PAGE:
From 1717 to 1723, Bach worked at the court of Anhalt-Cöthen, where he wrote much of his instrumental music, for example, most of his concertos (including the Brandenburgs), the first book of the Well-Tempered Clavier and most of his keyboard dance suites, the works for solo violin and solo cello, and more. He was extraordinarily happy at Cöthen to begin with, but two things happened to change his outlook. First, his wife died suddenly. Second, the Prince for whom he worked, a keen and accomplished musical amateur, married a woman who cared nothing for the arts, and with that the Prince's own interest in music diminished markedly. Life and work at Cöthen were no longer a joy.

When news came in June 1722 of the death of Johann Kuhnau, the Cantor at Saint Thomas's and Saint Nicholas's churches in Leipzig, Bach presented himself as a candidate for the succession. After much discussion and serious attempts to lure Georg Philipp Telemann from Hamburg and, when that had fallen through, to get Christoph Graupner to move from Darmstadt, as well as taking a look at Georg Friedrich Kauffmann from Merseburg, Johann Heinrich Rolle from Magdeburg, and Georg Balthasar Schott of Leipzig's own New Church, Bach was interviewed, found theologically sound, and duly elected in April 1723. Councillor Platz of the Leipzig Municipal Council remarked with a sigh that since the best man could not be gotten they must make do with a mediocrity. Bach had presented a cantata, Jesus nahm zu sich die Zwölfe (Jesus Took unto Him the Twelve), BWV 22, as an audition piece in February, but there is no foundation for the supposition that he was given the opportunity to present the Saint John Passion for the same purpose on Good Friday, March 26. The score was for the most part written in Leipzig and presented on Bach's first Good Friday in office there, April 7, 1724.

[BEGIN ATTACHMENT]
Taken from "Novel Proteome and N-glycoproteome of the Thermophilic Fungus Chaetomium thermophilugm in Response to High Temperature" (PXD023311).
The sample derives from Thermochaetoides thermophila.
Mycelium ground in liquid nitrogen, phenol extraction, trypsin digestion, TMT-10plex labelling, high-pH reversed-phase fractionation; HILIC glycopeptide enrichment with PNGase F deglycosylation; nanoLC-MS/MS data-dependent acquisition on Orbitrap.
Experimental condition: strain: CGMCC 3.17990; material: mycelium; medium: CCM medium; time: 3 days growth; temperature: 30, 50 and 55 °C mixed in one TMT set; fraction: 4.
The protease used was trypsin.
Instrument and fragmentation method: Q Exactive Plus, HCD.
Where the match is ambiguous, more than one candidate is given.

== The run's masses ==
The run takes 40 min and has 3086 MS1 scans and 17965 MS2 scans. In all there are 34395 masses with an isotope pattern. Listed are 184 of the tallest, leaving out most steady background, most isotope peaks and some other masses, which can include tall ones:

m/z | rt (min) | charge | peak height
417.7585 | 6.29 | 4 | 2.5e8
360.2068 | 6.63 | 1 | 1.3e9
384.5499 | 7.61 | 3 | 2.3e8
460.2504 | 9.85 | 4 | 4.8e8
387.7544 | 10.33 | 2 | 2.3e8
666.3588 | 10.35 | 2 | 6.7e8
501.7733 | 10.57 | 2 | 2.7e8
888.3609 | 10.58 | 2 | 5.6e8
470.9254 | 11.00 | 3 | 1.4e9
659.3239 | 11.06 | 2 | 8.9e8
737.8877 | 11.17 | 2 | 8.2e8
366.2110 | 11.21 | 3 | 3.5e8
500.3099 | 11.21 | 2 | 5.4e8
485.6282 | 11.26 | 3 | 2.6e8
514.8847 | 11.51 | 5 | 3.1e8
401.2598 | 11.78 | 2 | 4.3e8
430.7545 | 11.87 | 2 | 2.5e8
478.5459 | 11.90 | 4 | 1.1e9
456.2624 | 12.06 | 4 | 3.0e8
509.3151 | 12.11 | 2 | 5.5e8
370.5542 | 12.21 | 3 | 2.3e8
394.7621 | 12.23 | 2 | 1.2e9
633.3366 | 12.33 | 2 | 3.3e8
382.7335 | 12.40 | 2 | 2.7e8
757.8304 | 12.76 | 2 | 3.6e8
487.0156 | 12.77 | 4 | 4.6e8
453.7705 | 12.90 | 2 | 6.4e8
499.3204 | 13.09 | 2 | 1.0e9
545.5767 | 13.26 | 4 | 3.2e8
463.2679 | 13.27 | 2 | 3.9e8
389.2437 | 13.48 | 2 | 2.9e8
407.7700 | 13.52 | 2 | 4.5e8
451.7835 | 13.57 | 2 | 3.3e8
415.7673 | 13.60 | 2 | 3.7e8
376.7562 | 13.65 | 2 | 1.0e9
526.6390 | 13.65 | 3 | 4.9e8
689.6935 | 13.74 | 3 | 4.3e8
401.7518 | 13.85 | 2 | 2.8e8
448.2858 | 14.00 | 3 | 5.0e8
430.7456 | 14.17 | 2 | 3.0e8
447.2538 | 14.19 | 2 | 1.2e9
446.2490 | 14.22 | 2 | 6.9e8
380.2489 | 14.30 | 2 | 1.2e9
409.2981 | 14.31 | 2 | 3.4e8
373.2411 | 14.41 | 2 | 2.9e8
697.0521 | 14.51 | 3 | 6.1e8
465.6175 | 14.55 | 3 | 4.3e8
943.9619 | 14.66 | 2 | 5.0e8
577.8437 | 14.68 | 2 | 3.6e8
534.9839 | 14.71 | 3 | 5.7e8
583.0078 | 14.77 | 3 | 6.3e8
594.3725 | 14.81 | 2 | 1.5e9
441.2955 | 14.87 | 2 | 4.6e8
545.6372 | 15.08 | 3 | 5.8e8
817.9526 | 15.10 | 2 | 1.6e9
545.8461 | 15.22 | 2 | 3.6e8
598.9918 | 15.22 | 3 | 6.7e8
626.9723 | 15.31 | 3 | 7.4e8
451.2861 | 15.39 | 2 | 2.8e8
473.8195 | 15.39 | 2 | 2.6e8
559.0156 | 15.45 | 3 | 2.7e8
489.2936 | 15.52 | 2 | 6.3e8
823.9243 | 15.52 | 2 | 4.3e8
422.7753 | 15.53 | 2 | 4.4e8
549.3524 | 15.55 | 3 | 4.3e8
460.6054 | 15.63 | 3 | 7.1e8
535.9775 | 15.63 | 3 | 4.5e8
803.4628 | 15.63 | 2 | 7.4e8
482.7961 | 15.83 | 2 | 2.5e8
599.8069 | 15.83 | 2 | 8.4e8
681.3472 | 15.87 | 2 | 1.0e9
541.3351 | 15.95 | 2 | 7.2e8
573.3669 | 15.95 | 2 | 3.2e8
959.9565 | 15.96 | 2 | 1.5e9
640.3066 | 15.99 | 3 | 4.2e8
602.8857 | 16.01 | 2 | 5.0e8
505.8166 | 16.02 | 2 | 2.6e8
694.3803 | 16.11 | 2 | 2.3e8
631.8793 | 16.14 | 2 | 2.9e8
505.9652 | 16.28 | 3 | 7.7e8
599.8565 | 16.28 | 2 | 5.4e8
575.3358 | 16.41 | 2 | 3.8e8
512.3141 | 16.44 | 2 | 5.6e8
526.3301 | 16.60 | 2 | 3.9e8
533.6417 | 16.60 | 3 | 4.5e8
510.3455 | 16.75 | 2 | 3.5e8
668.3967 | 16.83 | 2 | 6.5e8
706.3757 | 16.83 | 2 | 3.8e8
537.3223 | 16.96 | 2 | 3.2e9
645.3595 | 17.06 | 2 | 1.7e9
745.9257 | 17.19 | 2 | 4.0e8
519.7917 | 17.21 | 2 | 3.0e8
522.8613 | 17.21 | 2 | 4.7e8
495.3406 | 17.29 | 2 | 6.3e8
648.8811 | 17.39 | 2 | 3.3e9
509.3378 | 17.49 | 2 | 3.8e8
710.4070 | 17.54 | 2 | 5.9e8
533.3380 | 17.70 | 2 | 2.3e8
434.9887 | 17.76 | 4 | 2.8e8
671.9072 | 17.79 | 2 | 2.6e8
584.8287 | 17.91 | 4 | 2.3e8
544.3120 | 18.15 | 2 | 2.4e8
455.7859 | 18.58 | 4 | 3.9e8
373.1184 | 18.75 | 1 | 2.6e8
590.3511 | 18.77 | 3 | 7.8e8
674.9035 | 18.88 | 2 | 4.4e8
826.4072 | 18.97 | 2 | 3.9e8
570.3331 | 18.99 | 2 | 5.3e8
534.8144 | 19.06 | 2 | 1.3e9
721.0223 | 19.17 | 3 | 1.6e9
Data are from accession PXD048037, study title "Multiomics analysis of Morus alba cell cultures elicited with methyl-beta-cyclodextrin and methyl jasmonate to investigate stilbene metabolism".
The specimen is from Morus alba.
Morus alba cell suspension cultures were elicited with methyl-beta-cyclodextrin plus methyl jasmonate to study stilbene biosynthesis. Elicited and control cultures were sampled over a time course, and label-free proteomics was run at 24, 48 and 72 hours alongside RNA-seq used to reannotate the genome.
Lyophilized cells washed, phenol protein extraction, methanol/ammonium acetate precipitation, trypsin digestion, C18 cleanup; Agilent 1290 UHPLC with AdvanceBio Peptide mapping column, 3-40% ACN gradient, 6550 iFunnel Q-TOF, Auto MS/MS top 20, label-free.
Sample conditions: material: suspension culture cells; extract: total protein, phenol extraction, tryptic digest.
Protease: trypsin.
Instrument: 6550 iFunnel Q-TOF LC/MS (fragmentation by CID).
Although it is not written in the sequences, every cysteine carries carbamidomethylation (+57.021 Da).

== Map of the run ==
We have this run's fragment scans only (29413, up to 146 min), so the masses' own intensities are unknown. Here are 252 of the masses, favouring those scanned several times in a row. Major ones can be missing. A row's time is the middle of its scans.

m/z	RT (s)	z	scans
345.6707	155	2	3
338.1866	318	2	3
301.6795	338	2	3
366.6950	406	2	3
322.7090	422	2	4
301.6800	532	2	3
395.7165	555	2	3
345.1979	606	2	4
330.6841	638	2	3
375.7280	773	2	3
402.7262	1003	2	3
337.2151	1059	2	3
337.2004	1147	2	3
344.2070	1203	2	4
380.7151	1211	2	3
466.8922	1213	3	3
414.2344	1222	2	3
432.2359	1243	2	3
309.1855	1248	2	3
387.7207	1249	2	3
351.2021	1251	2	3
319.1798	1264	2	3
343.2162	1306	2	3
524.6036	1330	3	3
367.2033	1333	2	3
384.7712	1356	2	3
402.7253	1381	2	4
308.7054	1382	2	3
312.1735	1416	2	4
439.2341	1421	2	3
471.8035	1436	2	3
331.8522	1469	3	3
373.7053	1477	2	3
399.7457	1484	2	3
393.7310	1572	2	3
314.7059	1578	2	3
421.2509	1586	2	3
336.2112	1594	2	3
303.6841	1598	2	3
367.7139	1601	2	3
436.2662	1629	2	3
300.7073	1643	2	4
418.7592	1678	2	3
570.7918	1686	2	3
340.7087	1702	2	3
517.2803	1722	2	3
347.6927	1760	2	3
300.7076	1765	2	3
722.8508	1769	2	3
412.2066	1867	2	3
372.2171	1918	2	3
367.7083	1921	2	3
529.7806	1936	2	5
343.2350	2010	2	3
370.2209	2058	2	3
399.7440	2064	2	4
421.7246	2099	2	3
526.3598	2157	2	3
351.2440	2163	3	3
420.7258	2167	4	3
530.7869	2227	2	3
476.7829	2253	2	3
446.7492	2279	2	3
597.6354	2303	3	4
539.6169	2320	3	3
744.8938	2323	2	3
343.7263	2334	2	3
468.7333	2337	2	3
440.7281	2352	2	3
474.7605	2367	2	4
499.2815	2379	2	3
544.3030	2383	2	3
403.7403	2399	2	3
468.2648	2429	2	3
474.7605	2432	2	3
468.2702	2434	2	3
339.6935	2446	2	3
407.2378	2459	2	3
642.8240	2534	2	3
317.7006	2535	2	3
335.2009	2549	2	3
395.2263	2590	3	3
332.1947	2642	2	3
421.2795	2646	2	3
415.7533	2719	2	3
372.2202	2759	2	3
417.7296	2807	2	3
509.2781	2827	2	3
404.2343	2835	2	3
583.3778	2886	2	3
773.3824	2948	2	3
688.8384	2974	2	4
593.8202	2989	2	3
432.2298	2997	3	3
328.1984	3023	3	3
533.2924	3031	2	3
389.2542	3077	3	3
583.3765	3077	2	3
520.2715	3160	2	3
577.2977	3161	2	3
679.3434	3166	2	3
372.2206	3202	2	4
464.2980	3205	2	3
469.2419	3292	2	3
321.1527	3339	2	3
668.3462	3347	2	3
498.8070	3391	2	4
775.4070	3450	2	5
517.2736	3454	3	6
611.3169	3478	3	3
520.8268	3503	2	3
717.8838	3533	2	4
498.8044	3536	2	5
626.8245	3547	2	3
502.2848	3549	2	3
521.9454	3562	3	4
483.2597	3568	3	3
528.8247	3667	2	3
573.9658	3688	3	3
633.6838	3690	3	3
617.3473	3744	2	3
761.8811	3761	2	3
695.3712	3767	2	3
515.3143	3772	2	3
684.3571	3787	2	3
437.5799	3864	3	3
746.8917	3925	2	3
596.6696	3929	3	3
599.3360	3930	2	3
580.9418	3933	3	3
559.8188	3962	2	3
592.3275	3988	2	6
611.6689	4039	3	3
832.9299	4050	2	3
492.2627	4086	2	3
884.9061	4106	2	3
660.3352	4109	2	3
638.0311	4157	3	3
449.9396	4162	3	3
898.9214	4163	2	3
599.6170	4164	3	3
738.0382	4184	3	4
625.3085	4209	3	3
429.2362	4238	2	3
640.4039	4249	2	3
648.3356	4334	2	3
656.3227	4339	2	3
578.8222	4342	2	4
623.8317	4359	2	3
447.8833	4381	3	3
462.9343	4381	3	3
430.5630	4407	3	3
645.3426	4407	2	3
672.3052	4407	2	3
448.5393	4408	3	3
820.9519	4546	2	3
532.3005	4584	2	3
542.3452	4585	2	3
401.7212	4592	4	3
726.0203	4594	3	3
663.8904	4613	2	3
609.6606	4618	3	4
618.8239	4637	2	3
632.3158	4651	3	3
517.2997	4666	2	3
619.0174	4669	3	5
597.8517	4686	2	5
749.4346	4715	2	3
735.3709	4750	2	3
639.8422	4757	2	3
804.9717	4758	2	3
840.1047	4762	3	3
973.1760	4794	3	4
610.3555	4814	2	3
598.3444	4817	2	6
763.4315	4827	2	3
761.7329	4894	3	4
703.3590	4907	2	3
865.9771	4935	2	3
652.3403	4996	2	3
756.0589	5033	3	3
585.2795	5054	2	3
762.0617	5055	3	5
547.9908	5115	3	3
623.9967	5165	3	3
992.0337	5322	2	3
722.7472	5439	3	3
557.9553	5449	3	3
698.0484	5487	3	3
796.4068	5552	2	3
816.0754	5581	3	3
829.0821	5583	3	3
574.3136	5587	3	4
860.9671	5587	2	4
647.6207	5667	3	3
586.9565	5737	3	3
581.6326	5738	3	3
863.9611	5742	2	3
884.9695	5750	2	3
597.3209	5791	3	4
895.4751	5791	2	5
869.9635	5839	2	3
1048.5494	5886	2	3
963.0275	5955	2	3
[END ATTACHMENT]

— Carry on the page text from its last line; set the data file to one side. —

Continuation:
The Saint John Passion was then essentially the composition you hear at these performances, although Bach changed it considerably when he brought it back for Good Friday in 1725, altered it again for a performance about 1730, and finally, sometime in the 1740s, restored it to something very close to its original shape. We shall take note of some of these changes later.

The work comprises words and music from many sources. The core of the libretto is Chapters 18 and 19 of the Gospel According to Saint John (in Dr. Martin Luther's German translation). Upon this, Bach superimposes an elaborate body of commentary, and for two reasons, one didactic and religious, the other artistic. Regarding the first, the purpose of performing a Passion on Good Friday was not just to tell the story as vividly and affectingly as possible, but also to teach its meaning. That is the function of the added material. As for the second reason, the interpolated arias and congregational hymns require music very different from that used for the Biblical narrative, and the sustained melodies and stable rhythms provide welcome contrast to the looser, less densely composed reciting styles of the Evangelist and the dramatis personae.